Spinous process of C2 is strong, short and stubby. A number of short segmental and long multisegmental muscles are attached to the spinous process of C2 that provide pulls and pushes from a number of directions allowing a wide range of movements to the most mobile joint of the body, namely the atlantoaxial joint. On the other hand, there is no spinous process of atlas. All the muscles attached to the posterior arch of atlas are directed superiorly to the occipital squama in the shape of a fan, and function to stabilize the head on the neck Essentially, all the movements at the atlantoaxial joint are regulated by the muscles attached to C2 spinous process [Figure 1]. The movements of the C2 are active, and the atlas provides a control ring for the movements. The strong and multidirectional muscles that are attached to the C2 spinous process act as wires of a pulley that work on the fulcrum point of the atlantoaxial facetal articulation and make atlantoaxial joint the most mobile joint of the body.
Figure 1: Cadaveric dissection showing extensive muscle insertion at the C2 spinous process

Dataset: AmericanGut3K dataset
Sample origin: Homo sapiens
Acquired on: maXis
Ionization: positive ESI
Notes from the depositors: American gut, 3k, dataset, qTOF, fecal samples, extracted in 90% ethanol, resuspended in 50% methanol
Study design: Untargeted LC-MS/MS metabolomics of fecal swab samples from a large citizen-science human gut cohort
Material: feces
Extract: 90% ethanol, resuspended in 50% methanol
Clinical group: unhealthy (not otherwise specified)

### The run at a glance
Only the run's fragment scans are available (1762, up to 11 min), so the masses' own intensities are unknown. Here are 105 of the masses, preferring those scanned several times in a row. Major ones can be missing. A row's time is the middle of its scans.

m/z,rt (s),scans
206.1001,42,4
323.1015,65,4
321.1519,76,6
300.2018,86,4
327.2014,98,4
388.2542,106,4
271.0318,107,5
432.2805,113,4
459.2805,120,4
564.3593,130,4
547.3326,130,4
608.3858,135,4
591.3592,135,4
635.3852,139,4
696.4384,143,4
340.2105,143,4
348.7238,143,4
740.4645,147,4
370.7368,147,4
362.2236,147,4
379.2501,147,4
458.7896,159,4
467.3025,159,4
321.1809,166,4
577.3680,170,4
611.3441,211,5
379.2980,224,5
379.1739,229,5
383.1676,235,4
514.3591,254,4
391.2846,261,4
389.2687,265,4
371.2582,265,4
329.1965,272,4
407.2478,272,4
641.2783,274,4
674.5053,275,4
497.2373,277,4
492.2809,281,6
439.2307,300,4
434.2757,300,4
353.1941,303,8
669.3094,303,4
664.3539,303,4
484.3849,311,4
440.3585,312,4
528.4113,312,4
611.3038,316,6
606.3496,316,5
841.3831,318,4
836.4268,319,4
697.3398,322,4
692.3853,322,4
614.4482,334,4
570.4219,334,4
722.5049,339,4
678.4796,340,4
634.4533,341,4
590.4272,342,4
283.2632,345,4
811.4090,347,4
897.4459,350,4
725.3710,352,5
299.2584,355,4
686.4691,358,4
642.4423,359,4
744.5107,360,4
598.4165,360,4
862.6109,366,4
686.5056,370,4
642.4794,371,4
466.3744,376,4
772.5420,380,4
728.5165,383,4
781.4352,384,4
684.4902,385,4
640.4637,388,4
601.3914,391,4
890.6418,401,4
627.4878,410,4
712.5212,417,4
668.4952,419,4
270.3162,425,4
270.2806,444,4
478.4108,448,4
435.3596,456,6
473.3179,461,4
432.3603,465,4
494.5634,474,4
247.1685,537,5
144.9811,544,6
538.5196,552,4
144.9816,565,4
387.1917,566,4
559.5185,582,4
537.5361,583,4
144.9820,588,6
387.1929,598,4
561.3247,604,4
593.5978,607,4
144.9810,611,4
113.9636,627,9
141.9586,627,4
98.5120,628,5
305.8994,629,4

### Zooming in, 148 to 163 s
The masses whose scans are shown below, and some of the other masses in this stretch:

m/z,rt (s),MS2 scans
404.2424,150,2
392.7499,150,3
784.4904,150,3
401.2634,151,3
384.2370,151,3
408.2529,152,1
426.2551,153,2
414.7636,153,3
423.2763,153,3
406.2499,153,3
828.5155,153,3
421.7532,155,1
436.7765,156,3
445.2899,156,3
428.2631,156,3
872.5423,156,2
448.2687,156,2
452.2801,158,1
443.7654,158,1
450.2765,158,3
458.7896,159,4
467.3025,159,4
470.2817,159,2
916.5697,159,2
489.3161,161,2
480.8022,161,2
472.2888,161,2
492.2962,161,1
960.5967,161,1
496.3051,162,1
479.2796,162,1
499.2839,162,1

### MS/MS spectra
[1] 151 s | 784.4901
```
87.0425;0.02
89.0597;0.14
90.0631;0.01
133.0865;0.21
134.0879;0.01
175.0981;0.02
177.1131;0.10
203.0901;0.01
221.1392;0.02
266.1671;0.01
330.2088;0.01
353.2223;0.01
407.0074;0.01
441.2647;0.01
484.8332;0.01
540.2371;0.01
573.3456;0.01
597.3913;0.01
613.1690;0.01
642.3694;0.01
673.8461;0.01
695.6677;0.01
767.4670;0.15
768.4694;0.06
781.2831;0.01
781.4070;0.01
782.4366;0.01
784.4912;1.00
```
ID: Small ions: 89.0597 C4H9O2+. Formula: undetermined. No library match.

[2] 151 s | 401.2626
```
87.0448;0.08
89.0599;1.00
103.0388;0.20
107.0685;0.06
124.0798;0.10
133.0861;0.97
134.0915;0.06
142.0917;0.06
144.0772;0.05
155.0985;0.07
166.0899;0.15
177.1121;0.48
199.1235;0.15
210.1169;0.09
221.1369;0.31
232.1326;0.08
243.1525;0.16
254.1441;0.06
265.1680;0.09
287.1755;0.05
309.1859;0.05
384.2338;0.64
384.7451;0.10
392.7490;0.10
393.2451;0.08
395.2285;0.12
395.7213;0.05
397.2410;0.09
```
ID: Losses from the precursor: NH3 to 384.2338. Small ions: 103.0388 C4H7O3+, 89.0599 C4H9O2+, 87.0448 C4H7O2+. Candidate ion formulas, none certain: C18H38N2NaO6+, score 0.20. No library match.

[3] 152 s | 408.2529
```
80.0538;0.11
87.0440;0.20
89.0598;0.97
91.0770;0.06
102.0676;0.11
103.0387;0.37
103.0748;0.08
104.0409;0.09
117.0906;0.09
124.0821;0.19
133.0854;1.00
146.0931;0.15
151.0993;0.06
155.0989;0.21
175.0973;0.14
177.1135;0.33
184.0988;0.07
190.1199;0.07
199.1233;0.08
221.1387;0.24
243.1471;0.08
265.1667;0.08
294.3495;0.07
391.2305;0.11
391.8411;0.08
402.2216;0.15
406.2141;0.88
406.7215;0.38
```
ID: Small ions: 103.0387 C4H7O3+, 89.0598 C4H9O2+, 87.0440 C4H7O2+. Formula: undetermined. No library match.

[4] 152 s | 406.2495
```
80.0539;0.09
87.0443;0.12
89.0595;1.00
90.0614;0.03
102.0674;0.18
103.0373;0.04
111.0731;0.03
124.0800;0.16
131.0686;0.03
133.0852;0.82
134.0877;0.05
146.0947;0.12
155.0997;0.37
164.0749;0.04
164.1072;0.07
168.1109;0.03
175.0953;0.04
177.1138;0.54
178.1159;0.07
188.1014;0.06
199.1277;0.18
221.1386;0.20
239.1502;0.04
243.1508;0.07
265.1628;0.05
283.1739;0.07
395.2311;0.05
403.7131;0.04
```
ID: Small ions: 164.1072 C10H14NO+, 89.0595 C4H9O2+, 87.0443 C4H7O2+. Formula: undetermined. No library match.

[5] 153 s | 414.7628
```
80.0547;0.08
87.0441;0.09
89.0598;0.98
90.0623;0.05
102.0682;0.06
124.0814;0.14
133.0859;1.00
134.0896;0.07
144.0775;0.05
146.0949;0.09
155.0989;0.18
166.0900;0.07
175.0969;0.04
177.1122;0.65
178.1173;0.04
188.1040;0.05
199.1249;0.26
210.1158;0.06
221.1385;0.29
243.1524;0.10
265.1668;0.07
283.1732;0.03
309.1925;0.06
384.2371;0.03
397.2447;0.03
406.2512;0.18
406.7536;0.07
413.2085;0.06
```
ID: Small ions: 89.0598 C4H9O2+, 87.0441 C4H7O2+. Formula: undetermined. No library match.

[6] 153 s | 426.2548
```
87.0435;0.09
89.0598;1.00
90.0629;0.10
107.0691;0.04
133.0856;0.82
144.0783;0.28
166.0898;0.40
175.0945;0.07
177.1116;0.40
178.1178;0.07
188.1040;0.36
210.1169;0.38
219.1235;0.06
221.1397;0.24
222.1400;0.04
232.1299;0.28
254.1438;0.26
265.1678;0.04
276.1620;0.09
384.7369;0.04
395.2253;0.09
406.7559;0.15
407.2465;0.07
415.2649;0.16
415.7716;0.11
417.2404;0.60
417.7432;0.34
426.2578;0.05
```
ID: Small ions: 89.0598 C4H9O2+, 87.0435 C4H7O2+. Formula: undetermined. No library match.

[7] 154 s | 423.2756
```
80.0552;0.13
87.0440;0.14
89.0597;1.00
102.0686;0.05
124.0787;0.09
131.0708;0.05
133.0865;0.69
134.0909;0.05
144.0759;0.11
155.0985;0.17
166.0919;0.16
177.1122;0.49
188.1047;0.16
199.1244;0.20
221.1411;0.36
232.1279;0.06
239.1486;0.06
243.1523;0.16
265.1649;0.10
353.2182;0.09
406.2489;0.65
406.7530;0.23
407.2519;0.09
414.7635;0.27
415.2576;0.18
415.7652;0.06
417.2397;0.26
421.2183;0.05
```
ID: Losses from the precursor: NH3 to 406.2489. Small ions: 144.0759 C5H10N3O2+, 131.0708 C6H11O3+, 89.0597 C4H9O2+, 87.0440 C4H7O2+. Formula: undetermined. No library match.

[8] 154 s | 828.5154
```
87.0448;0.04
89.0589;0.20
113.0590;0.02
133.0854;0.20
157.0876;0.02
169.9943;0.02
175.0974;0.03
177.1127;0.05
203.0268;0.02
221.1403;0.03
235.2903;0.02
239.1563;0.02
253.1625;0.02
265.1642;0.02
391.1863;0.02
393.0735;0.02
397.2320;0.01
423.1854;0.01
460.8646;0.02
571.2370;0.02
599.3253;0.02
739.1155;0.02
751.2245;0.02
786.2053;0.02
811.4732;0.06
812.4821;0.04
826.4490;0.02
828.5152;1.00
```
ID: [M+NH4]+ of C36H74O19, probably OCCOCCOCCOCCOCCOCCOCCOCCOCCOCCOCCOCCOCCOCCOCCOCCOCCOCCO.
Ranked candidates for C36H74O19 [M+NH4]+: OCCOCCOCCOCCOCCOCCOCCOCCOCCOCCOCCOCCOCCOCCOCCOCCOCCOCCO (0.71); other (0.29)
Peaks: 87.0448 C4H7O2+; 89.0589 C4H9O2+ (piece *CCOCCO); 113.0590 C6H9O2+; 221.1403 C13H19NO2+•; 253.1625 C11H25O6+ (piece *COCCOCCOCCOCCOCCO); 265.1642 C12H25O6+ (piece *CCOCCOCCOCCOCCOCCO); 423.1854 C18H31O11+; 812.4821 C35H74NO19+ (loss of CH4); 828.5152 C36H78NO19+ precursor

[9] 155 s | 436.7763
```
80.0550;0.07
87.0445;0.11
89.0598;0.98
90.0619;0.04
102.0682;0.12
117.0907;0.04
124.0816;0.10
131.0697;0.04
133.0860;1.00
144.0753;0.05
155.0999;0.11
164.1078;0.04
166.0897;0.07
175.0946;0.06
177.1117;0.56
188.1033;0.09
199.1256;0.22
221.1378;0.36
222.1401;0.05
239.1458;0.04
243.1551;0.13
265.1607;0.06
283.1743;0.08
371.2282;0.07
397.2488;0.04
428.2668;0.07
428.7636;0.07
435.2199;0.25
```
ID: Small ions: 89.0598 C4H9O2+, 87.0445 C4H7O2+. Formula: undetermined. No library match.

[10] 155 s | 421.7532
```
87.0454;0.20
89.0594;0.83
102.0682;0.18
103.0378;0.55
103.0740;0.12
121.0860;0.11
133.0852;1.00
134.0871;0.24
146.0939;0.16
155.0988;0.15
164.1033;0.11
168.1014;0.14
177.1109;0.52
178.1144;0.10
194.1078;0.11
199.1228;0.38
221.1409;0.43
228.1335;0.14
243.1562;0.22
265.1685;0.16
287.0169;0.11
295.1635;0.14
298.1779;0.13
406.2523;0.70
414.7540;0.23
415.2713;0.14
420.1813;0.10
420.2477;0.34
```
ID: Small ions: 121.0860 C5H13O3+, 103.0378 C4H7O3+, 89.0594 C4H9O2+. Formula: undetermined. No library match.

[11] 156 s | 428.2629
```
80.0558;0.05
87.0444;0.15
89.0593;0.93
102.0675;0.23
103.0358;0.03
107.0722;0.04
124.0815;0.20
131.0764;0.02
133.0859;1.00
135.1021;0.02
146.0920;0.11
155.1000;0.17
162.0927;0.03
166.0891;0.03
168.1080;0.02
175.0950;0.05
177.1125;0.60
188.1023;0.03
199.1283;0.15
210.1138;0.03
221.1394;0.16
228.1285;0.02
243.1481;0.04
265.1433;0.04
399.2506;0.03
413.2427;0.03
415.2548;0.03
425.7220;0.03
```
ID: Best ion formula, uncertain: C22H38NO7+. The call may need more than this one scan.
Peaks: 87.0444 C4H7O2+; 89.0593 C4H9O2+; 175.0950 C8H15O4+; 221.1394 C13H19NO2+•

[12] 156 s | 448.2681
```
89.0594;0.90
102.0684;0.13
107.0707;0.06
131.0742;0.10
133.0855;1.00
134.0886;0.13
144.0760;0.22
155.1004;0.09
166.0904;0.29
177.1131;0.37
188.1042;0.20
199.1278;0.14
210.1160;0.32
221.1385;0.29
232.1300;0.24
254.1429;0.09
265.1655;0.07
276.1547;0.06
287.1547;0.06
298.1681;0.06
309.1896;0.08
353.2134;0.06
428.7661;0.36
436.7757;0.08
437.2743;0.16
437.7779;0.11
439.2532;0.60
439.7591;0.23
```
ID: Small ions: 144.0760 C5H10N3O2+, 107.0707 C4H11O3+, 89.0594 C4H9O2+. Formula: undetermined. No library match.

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In our earlier article, we identified the role of the odontoid process in the atlantoaxial movements.[6] We likened the movements at the atlantoaxial joint to a hand driven rickshaw, wherein the rickshaw puller holds the anterior ring of the rickshaw and the passengers are seated on the back seat. It was observed that it was not the strength of the rickshaw puller that allowed him to carry sometimes heavy passengers for several miles, but it was the biomechanical character of the make of the rickshaw wherein the two large wheels are the centers of the fulcrum that allows the rickshaw to function. The role of the rickshaw puller is to direct and control the rickshaw that is run over the large wheels. On similar lines, we identified that the role of the odontoid process is to control or direct the movements of the atlantoaxial region that occur at the facet joints. Odontoid process is the brain of movements, and the brawn of the activity is the large muscles attached to the C2 spinous process. We also observed that the intervertebral discs are similar to odontoid process in their role.[7] They are like opera conductors that direct the movements without actually participating in the conduct of creating the music.